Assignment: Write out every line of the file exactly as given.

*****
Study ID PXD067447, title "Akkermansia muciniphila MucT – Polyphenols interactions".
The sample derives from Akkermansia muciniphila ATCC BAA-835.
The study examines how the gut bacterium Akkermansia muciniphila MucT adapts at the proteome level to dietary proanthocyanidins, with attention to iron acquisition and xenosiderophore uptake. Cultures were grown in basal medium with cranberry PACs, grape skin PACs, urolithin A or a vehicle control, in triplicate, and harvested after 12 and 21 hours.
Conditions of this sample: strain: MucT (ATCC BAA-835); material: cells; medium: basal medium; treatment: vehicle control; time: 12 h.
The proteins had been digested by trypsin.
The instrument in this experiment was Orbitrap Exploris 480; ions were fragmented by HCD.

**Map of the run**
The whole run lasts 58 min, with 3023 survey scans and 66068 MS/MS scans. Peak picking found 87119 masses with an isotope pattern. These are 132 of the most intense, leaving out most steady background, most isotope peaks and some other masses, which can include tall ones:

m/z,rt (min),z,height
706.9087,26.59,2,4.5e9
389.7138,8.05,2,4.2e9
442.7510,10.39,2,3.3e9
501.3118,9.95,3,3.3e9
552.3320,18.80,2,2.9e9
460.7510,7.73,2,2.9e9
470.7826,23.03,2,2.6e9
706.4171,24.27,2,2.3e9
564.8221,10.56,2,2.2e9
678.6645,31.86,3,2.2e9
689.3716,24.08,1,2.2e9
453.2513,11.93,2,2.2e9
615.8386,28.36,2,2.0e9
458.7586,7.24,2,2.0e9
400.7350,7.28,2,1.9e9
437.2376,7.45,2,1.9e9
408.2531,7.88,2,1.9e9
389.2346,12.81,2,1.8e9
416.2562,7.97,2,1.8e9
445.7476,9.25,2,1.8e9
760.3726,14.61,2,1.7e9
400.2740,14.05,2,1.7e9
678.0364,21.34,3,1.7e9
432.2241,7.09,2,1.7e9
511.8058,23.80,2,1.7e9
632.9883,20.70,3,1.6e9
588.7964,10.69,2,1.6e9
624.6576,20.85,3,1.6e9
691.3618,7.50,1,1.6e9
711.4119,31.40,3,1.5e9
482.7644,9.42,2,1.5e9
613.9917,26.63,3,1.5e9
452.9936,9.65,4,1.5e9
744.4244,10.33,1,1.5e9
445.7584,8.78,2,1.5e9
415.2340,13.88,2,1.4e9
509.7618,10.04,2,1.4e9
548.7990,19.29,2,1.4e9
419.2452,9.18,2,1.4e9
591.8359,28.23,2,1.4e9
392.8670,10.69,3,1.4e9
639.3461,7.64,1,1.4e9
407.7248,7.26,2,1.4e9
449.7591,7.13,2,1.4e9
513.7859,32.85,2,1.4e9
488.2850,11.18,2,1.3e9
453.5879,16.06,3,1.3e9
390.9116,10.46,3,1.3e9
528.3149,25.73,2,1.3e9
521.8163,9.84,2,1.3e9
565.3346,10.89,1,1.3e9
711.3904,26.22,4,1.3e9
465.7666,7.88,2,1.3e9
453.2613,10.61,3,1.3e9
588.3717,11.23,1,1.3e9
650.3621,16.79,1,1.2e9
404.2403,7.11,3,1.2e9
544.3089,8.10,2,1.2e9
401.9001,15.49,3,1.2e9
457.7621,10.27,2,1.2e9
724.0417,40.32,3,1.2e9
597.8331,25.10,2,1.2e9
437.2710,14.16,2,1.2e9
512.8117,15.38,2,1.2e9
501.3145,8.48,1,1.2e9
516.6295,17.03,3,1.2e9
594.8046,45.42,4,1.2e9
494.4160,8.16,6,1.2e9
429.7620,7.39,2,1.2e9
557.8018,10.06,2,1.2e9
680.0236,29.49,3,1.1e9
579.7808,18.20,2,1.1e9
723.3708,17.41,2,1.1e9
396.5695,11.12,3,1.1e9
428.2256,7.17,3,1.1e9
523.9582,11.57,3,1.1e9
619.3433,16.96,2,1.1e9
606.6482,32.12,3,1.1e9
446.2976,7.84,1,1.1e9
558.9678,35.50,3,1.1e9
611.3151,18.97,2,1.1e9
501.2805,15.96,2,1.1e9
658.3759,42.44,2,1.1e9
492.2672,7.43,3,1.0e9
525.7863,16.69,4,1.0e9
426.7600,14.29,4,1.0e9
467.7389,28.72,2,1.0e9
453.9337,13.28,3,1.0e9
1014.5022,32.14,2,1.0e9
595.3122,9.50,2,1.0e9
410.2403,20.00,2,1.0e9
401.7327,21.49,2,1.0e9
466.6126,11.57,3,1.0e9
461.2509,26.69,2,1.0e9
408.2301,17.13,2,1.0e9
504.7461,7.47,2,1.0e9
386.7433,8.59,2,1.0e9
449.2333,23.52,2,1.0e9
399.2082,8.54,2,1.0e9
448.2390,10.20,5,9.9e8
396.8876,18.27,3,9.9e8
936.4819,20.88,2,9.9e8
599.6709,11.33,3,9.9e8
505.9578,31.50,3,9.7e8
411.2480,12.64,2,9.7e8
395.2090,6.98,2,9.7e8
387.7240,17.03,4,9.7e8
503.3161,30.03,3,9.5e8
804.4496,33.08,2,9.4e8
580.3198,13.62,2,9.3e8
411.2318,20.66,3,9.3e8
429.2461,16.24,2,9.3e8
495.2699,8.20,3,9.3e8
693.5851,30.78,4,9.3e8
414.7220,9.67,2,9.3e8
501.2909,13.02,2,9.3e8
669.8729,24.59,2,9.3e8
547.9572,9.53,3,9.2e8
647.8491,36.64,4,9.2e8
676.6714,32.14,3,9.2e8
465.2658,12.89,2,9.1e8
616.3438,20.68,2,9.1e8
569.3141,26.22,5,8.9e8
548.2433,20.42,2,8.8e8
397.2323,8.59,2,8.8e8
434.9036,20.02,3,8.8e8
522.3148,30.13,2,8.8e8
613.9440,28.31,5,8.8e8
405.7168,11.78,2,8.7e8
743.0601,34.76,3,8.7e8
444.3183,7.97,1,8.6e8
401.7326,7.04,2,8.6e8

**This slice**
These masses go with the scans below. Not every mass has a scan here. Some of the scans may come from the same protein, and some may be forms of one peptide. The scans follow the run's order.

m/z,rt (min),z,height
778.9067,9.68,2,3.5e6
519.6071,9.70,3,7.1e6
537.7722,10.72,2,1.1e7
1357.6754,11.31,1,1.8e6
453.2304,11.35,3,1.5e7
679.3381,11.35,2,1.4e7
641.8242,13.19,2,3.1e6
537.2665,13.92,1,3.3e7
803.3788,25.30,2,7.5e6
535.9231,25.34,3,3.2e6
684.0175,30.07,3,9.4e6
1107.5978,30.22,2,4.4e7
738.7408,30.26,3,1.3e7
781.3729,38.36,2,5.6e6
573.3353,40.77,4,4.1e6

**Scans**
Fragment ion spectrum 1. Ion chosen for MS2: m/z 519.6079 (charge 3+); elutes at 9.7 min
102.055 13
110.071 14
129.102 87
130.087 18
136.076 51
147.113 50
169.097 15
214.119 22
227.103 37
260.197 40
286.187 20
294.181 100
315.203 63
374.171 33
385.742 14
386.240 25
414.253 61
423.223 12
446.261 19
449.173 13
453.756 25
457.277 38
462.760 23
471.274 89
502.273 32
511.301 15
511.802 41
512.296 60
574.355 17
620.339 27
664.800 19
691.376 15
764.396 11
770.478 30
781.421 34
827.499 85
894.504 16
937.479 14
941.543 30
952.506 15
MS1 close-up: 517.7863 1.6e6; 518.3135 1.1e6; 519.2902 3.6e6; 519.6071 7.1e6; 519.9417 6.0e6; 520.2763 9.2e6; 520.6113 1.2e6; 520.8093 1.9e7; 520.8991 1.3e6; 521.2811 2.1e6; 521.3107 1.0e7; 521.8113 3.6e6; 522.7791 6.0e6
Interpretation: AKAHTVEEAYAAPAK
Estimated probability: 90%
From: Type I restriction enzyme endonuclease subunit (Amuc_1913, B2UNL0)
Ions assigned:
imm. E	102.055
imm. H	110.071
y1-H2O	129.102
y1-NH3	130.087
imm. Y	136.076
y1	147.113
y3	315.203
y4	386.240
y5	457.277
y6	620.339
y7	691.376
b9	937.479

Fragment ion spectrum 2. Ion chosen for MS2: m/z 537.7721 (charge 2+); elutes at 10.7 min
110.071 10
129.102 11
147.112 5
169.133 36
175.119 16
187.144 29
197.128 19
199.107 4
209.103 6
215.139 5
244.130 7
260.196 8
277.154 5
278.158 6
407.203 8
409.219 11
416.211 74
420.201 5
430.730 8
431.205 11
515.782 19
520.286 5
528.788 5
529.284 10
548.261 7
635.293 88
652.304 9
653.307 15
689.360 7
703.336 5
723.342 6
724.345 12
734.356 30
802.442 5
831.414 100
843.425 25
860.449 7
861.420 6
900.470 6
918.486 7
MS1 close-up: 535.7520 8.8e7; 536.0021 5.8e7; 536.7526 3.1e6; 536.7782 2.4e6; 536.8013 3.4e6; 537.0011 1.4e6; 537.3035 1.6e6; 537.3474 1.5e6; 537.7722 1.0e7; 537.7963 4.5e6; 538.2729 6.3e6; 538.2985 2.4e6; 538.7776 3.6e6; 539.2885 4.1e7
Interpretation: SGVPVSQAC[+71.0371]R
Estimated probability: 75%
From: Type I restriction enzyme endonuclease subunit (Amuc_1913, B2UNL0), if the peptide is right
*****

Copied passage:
Study ID PXD067447, title "Akkermansia muciniphila MucT – Polyphenols interactions".
The sample derives from Akkermansia muciniphila ATCC BAA-835.
The study examines how the gut bacterium Akkermansia muciniphila MucT adapts at the proteome level to dietary proanthocyanidins, with attention to iron acquisition and xenosiderophore uptake. Cultures were grown in basal medium with cranberry PACs, grape skin PACs, urolithin A or a vehicle control, in triplicate, and harvested after 12 and 21 hours.
Conditions of this sample: strain: MucT (ATCC BAA-835); material: cells; medium: basal medium; treatment: vehicle control; time: 12 h.
The proteins had been digested by trypsin.
The instrument in this experiment was Orbitrap Exploris 480; ions were fragmented by HCD.

**Map of the run**
The whole run lasts 58 min, with 3023 survey scans and 66068 MS/MS scans. Peak picking found 87119 masses with an isotope pattern. These are 132 of the most intense, leaving out most steady background, most isotope peaks and some other masses, which can include tall ones:

m/z,rt (min),z,height
706.9087,26.59,2,4.5e9
389.7138,8.05,2,4.2e9
442.7510,10.39,2,3.3e9
501.3118,9.95,3,3.3e9
552.3320,18.80,2,2.9e9
460.7510,7.73,2,2.9e9
470.7826,23.03,2,2.6e9
706.4171,24.27,2,2.3e9
564.8221,10.56,2,2.2e9
678.6645,31.86,3,2.2e9
689.3716,24.08,1,2.2e9
453.2513,11.93,2,2.2e9
615.8386,28.36,2,2.0e9
458.7586,7.24,2,2.0e9
400.7350,7.28,2,1.9e9
437.2376,7.45,2,1.9e9
408.2531,7.88,2,1.9e9
389.2346,12.81,2,1.8e9
416.2562,7.97,2,1.8e9
445.7476,9.25,2,1.8e9
760.3726,14.61,2,1.7e9
400.2740,14.05,2,1.7e9
678.0364,21.34,3,1.7e9
432.2241,7.09,2,1.7e9
511.8058,23.80,2,1.7e9
632.9883,20.70,3,1.6e9
588.7964,10.69,2,1.6e9
624.6576,20.85,3,1.6e9
691.3618,7.50,1,1.6e9
711.4119,31.40,3,1.5e9
482.7644,9.42,2,1.5e9
613.9917,26.63,3,1.5e9
452.9936,9.65,4,1.5e9
744.4244,10.33,1,1.5e9
445.7584,8.78,2,1.5e9
415.2340,13.88,2,1.4e9
509.7618,10.04,2,1.4e9
548.7990,19.29,2,1.4e9
419.2452,9.18,2,1.4e9
591.8359,28.23,2,1.4e9
392.8670,10.69,3,1.4e9
639.3461,7.64,1,1.4e9
407.7248,7.26,2,1.4e9
449.7591,7.13,2,1.4e9
513.7859,32.85,2,1.4e9
488.2850,11.18,2,1.3e9
453.5879,16.06,3,1.3e9
390.9116,10.46,3,1.3e9
528.3149,25.73,2,1.3e9
521.8163,9.84,2,1.3e9
565.3346,10.89,1,1.3e9
711.3904,26.22,4,1.3e9
465.7666,7.88,2,1.3e9
453.2613,10.61,3,1.3e9
588.3717,11.23,1,1.3e9
650.3621,16.79,1,1.2e9
404.2403,7.11,3,1.2e9
544.3089,8.10,2,1.2e9
401.9001,15.49,3,1.2e9
457.7621,10.27,2,1.2e9
724.0417,40.32,3,1.2e9
597.8331,25.10,2,1.2e9
437.2710,14.16,2,1.2e9
512.8117,15.38,2,1.2e9
501.3145,8.48,1,1.2e9
516.6295,17.03,3,1.2e9
594.8046,45.42,4,1.2e9
494.4160,8.16,6,1.2e9
429.7620,7.39,2,1.2e9
557.8018,10.06,2,1.2e9
680.0236,29.49,3,1.1e9
579.7808,18.20,2,1.1e9
723.3708,17.41,2,1.1e9
396.5695,11.12,3,1.1e9
428.2256,7.17,3,1.1e9
523.9582,11.57,3,1.1e9
619.3433,16.96,2,1.1e9
606.6482,32.12,3,1.1e9
446.2976,7.84,1,1.1e9
558.9678,35.50,3,1.1e9
611.3151,18.97,2,1.1e9
501.2805,15.96,2,1.1e9
658.3759,42.44,2,1.1e9
492.2672,7.43,3,1.0e9
525.7863,16.69,4,1.0e9
426.7600,14.29,4,1.0e9
467.7389,28.72,2,1.0e9
453.9337,13.28,3,1.0e9
1014.5022,32.14,2,1.0e9
595.3122,9.50,2,1.0e9
410.2403,20.00,2,1.0e9
401.7327,21.49,2,1.0e9
466.6126,11.57,3,1.0e9
461.2509,26.69,2,1.0e9
408.2301,17.13,2,1.0e9
504.7461,7.47,2,1.0e9
386.7433,8.59,2,1.0e9
449.2333,23.52,2,1.0e9
399.2082,8.54,2,1.0e9
448.2390,10.20,5,9.9e8
396.8876,18.27,3,9.9e8
936.4819,20.88,2,9.9e8
599.6709,11.33,3,9.9e8
505.9578,31.50,3,9.7e8
411.2480,12.64,2,9.7e8
395.2090,6.98,2,9.7e8
387.7240,17.03,4,9.7e8
503.3161,30.03,3,9.5e8
804.4496,33.08,2,9.4e8
580.3198,13.62,2,9.3e8
411.2318,20.66,3,9.3e8
429.2461,16.24,2,9.3e8
495.2699,8.20,3,9.3e8
693.5851,30.78,4,9.3e8
414.7220,9.67,2,9.3e8
501.2909,13.02,2,9.3e8
669.8729,24.59,2,9.3e8
547.9572,9.53,3,9.2e8
647.8491,36.64,4,9.2e8
676.6714,32.14,3,9.2e8
465.2658,12.89,2,9.1e8
616.3438,20.68,2,9.1e8
569.3141,26.22,5,8.9e8
548.2433,20.42,2,8.8e8
397.2323,8.59,2,8.8e8
434.9036,20.02,3,8.8e8
522.3148,30.13,2,8.8e8
613.9440,28.31,5,8.8e8
405.7168,11.78,2,8.7e8
743.0601,34.76,3,8.7e8
444.3183,7.97,1,8.6e8
401.7326,7.04,2,8.6e8

**This slice**
These masses go with the scans below. Not every mass has a scan here. Some of the scans may come from the same protein, and some may be forms of one peptide. The scans follow the run's order.

m/z,rt (min),z,height
778.9067,9.68,2,3.5e6
519.6071,9.70,3,7.1e6
537.7722,10.72,2,1.1e7
1357.6754,11.31,1,1.8e6
453.2304,11.35,3,1.5e7
679.3381,11.35,2,1.4e7
641.8242,13.19,2,3.1e6
537.2665,13.92,1,3.3e7
803.3788,25.30,2,7.5e6
535.9231,25.34,3,3.2e6
684.0175,30.07,3,9.4e6
1107.5978,30.22,2,4.4e7
738.7408,30.26,3,1.3e7
781.3729,38.36,2,5.6e6
573.3353,40.77,4,4.1e6

**Scans**
Fragment ion spectrum 1. Ion chosen for MS2: m/z 519.6079 (charge 3+); elutes at 9.7 min
102.055 13
110.071 14
129.102 87
130.087 18
136.076 51
147.113 50
169.097 15
214.119 22
227.103 37
260.197 40
286.187 20
294.181 100
315.203 63
374.171 33
385.742 14
386.240 25
414.253 61
423.223 12
446.261 19
449.173 13
453.756 25
457.277 38
462.760 23
471.274 89
502.273 32
511.301 15
511.802 41
512.296 60
574.355 17
620.339 27
664.800 19
691.376 15
764.396 11
770.478 30
781.421 34
827.499 85
894.504 16
937.479 14
941.543 30
952.506 15
MS1 close-up: 517.7863 1.6e6; 518.3135 1.1e6; 519.2902 3.6e6; 519.6071 7.1e6; 519.9417 6.0e6; 520.2763 9.2e6; 520.6113 1.2e6; 520.8093 1.9e7; 520.8991 1.3e6; 521.2811 2.1e6; 521.3107 1.0e7; 521.8113 3.6e6; 522.7791 6.0e6
Interpretation: AKAHTVEEAYAAPAK
Estimated probability: 90%
From: Type I restriction enzyme endonuclease subunit (Amuc_1913, B2UNL0)
Ions assigned:
imm. E	102.055
imm. H	110.071
y1-H2O	129.102
y1-NH3	130.087
imm. Y	136.076
y1	147.113
y3	315.203
y4	386.240
y5	457.277
y6	620.339
y7	691.376
b9	937.479

Fragment ion spectrum 2. Ion chosen for MS2: m/z 537.7721 (charge 2+); elutes at 10.7 min
110.071 10
129.102 11
147.112 5
169.133 36
175.119 16
187.144 29
197.128 19
199.107 4
209.103 6
215.139 5
244.130 7
260.196 8
277.154 5
278.158 6
407.203 8
409.219 11
416.211 74
420.201 5
430.730 8
431.205 11
515.782 19
520.286 5
528.788 5
529.284 10
548.261 7
635.293 88
652.304 9
653.307 15
689.360 7
703.336 5
723.342 6
724.345 12
734.356 30
802.442 5
831.414 100
843.425 25
860.449 7
861.420 6
900.470 6
918.486 7
MS1 close-up: 535.7520 8.8e7; 536.0021 5.8e7; 536.7526 3.1e6; 536.7782 2.4e6; 536.8013 3.4e6; 537.0011 1.4e6; 537.3035 1.6e6; 537.3474 1.5e6; 537.7722 1.0e7; 537.7963 4.5e6; 538.2729 6.3e6; 538.2985 2.4e6; 538.7776 3.6e6; 539.2885 4.1e7
Interpretation: SGVPVSQAC[+71.0371]R
Estimated probability: 75%
From: Type I restriction enzyme endonuclease subunit (Amuc_1913, B2UNL0), if the peptide is right